Darrell’s Fleabane (Erigeron darrellianus)

Darrell’s Fleabane is a perennial shrub which can grow to 4 feet (1.2 m) high. Darrell’s Fleabane is in the Daisy Family, therefore the flowers resemble small white daisies with yellow centres. The flowers are about ½ inch (1.3 cm) across and appear in groups in the spring. The flowers are followed by fluffy clumps of small seeds which are spread by the wind.

Darrell’s Fleabane grows in sandy soil in coastal areas of Bermuda, as well as rocky areas like road cuts and stone walls. It grows well when it is protected by other plants. Darrell’s Fleabane also does well when planted in rock gardens and coastal flowerbeds.

Darrell's Fleabane in a coastal rock garden. (Photo by Alison Copeland)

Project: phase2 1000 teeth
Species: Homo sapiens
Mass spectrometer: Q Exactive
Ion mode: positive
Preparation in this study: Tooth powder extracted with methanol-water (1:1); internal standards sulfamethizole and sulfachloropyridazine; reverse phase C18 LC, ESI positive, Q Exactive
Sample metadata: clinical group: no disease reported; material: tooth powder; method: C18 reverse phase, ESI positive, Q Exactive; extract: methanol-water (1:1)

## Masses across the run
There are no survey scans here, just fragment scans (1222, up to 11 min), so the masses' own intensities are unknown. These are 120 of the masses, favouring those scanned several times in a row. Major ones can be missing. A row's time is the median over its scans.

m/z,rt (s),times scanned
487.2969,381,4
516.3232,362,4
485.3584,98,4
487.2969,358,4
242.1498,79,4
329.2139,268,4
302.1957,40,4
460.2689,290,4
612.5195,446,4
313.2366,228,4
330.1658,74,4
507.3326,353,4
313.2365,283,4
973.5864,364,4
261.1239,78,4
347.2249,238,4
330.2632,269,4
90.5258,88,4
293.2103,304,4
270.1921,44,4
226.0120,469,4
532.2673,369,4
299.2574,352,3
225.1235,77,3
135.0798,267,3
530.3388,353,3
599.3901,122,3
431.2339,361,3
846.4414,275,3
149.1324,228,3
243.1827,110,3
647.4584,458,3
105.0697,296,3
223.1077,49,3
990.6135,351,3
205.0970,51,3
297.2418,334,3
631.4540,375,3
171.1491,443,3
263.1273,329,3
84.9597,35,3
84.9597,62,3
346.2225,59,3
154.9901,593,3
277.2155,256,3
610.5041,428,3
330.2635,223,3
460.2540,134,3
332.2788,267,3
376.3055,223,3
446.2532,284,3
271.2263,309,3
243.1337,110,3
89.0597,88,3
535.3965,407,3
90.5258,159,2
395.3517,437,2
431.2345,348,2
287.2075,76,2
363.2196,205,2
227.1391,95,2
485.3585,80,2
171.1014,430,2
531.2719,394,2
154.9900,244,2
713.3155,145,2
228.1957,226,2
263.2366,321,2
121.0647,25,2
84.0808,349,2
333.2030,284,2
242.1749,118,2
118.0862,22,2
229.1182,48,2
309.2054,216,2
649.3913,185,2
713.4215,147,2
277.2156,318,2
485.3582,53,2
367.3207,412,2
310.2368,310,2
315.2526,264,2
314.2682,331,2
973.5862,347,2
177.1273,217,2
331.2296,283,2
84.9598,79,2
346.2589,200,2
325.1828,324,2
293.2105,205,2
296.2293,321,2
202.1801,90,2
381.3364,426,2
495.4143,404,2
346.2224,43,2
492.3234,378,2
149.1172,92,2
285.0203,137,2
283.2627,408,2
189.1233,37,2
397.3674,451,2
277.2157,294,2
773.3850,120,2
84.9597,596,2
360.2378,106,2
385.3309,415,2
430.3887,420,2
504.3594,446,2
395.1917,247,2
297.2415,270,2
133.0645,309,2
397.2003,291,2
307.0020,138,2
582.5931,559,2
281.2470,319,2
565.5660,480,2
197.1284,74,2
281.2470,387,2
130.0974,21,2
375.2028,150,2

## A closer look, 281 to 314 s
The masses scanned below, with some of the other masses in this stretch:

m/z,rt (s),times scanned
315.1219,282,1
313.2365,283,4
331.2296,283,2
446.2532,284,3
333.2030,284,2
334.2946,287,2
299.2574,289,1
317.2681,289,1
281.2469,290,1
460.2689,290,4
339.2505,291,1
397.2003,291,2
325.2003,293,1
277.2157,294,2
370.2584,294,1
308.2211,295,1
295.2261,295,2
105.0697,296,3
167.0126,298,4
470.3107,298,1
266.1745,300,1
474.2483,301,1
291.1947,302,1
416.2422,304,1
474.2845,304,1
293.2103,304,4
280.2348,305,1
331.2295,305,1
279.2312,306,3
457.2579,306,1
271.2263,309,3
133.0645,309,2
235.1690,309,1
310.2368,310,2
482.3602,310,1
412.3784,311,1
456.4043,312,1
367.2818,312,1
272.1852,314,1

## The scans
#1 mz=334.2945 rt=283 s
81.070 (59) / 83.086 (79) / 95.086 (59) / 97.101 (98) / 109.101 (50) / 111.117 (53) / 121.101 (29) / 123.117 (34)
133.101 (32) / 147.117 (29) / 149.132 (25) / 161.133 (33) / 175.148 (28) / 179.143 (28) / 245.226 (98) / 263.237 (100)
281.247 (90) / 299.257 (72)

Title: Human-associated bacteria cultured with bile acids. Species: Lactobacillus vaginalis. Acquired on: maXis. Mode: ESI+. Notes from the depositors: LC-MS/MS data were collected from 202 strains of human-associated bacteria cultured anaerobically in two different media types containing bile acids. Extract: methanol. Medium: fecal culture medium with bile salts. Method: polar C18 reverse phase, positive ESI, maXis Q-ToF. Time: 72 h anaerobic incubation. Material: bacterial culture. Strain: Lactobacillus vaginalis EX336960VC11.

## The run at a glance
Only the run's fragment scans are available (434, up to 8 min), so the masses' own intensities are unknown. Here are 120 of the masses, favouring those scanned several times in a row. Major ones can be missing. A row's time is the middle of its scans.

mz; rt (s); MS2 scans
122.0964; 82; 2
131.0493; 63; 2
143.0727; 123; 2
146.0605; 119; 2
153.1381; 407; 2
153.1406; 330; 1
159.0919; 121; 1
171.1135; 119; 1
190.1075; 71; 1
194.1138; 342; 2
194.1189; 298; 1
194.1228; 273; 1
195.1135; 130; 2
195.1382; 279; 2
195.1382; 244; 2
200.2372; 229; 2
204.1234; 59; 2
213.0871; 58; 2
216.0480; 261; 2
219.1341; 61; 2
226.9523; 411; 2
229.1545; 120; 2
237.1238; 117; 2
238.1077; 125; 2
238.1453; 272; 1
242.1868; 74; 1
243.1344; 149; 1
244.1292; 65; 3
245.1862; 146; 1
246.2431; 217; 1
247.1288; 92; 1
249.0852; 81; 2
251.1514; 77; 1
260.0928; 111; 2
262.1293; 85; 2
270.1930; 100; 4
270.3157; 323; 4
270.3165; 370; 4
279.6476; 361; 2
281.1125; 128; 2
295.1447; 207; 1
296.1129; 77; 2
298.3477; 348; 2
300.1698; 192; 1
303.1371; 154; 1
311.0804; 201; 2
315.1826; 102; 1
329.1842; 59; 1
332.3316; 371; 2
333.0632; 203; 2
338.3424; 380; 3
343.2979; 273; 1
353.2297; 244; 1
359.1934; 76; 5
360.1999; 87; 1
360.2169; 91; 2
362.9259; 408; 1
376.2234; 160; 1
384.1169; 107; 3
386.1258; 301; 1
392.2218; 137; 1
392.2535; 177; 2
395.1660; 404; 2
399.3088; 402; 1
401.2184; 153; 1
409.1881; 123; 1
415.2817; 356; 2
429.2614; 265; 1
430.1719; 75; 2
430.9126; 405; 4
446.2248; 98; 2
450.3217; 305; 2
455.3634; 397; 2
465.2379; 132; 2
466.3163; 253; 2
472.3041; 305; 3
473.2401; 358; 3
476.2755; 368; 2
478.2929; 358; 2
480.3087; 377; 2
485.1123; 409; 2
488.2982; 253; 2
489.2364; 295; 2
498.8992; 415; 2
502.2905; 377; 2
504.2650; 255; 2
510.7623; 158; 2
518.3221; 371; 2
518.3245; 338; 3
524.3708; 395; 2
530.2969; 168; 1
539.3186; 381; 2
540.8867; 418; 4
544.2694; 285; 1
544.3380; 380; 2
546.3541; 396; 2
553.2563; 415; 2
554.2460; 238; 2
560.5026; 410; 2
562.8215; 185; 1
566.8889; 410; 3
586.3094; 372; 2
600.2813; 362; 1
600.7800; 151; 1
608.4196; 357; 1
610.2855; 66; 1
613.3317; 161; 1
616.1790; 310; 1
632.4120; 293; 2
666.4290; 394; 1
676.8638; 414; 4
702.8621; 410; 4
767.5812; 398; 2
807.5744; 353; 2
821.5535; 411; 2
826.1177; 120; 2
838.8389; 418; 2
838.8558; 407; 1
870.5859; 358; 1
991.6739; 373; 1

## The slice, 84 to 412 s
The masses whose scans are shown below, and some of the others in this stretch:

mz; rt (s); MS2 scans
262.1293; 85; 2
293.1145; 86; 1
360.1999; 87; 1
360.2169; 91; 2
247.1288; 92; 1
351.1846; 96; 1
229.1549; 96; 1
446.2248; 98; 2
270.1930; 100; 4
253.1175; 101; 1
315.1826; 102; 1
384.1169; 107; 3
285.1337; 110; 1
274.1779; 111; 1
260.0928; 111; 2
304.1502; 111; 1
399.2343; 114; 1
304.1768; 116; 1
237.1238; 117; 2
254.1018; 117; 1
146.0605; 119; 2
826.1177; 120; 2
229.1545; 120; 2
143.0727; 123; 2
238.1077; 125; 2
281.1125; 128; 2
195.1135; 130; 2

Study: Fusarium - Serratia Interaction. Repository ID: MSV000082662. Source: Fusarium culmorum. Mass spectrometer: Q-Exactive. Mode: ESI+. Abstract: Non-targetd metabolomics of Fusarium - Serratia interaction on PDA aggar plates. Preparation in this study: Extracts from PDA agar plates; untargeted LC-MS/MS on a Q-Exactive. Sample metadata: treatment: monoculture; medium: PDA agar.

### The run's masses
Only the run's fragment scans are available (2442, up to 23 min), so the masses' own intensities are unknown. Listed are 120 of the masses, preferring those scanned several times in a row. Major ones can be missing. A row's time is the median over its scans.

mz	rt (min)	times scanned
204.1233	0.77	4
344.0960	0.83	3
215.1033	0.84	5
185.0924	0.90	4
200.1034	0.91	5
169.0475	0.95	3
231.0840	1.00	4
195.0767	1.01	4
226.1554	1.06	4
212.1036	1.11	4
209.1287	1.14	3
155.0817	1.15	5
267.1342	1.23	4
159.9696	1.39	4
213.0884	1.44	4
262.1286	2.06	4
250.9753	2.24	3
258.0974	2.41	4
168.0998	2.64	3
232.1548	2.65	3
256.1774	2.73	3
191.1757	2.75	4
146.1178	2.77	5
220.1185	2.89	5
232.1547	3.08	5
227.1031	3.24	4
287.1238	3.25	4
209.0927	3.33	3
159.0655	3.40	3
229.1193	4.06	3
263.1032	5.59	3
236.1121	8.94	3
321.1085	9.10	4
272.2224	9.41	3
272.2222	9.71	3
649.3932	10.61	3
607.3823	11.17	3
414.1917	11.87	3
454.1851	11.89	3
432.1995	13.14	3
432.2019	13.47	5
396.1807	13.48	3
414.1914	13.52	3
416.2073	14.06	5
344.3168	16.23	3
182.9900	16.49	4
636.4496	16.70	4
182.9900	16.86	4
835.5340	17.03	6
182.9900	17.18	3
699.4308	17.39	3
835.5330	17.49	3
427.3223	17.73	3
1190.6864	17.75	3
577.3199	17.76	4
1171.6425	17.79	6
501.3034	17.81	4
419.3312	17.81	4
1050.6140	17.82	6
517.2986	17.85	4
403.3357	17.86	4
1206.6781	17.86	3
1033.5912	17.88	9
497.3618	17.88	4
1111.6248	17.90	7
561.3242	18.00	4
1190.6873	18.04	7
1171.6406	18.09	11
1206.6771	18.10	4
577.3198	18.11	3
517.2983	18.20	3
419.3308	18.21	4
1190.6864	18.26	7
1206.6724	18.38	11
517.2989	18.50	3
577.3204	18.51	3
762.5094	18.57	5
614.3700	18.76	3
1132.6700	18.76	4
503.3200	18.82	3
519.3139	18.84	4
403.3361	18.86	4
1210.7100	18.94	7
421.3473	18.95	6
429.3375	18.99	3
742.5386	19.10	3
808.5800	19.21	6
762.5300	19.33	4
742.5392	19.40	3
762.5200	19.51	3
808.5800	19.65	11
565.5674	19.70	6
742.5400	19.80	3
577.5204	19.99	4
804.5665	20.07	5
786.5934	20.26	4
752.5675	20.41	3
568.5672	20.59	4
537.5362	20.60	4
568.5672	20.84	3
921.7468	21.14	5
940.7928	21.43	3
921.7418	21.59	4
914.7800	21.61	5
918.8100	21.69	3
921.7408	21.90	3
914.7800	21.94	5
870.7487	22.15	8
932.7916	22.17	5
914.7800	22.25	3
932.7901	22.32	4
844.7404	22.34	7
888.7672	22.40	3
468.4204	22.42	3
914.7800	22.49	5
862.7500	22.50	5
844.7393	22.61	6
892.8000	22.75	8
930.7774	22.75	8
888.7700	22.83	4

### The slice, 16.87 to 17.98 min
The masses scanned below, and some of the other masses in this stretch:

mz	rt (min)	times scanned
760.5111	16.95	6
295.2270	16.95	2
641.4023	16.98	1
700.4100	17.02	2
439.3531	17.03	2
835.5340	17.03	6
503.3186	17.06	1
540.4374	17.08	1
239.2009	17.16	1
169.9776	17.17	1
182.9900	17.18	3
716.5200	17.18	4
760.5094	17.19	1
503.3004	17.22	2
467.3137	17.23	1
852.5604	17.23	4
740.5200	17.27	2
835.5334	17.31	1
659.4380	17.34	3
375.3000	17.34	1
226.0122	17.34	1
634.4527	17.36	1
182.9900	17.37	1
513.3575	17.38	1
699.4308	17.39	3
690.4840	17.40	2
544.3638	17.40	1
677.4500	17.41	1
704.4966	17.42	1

When it is flowering Darrell’s Fleabane is easy to spot along the South Shore. It can be seen adjacent to the parking lot at Astwood Park, and along the coast between Warwick Long Bay and Horseshoe Bay. Darrell’s Fleabane can also be seen at Spittal Pond Nature Reserve.

Darrell’s Fleabane can be confused with the 2 other fleabane species that occur in Bermuda and several weeds with ‘daisy like’ flowers; however, Darrell’s Fleabane is the only one that is endemic to Bermuda.

In December 2016 Darrell's Fleabane was added to the IUCN Red List of Threatened Species with Near Threatened status, due to historic declines in its abundance and the ongoing threats to its habitat from development and invasive species.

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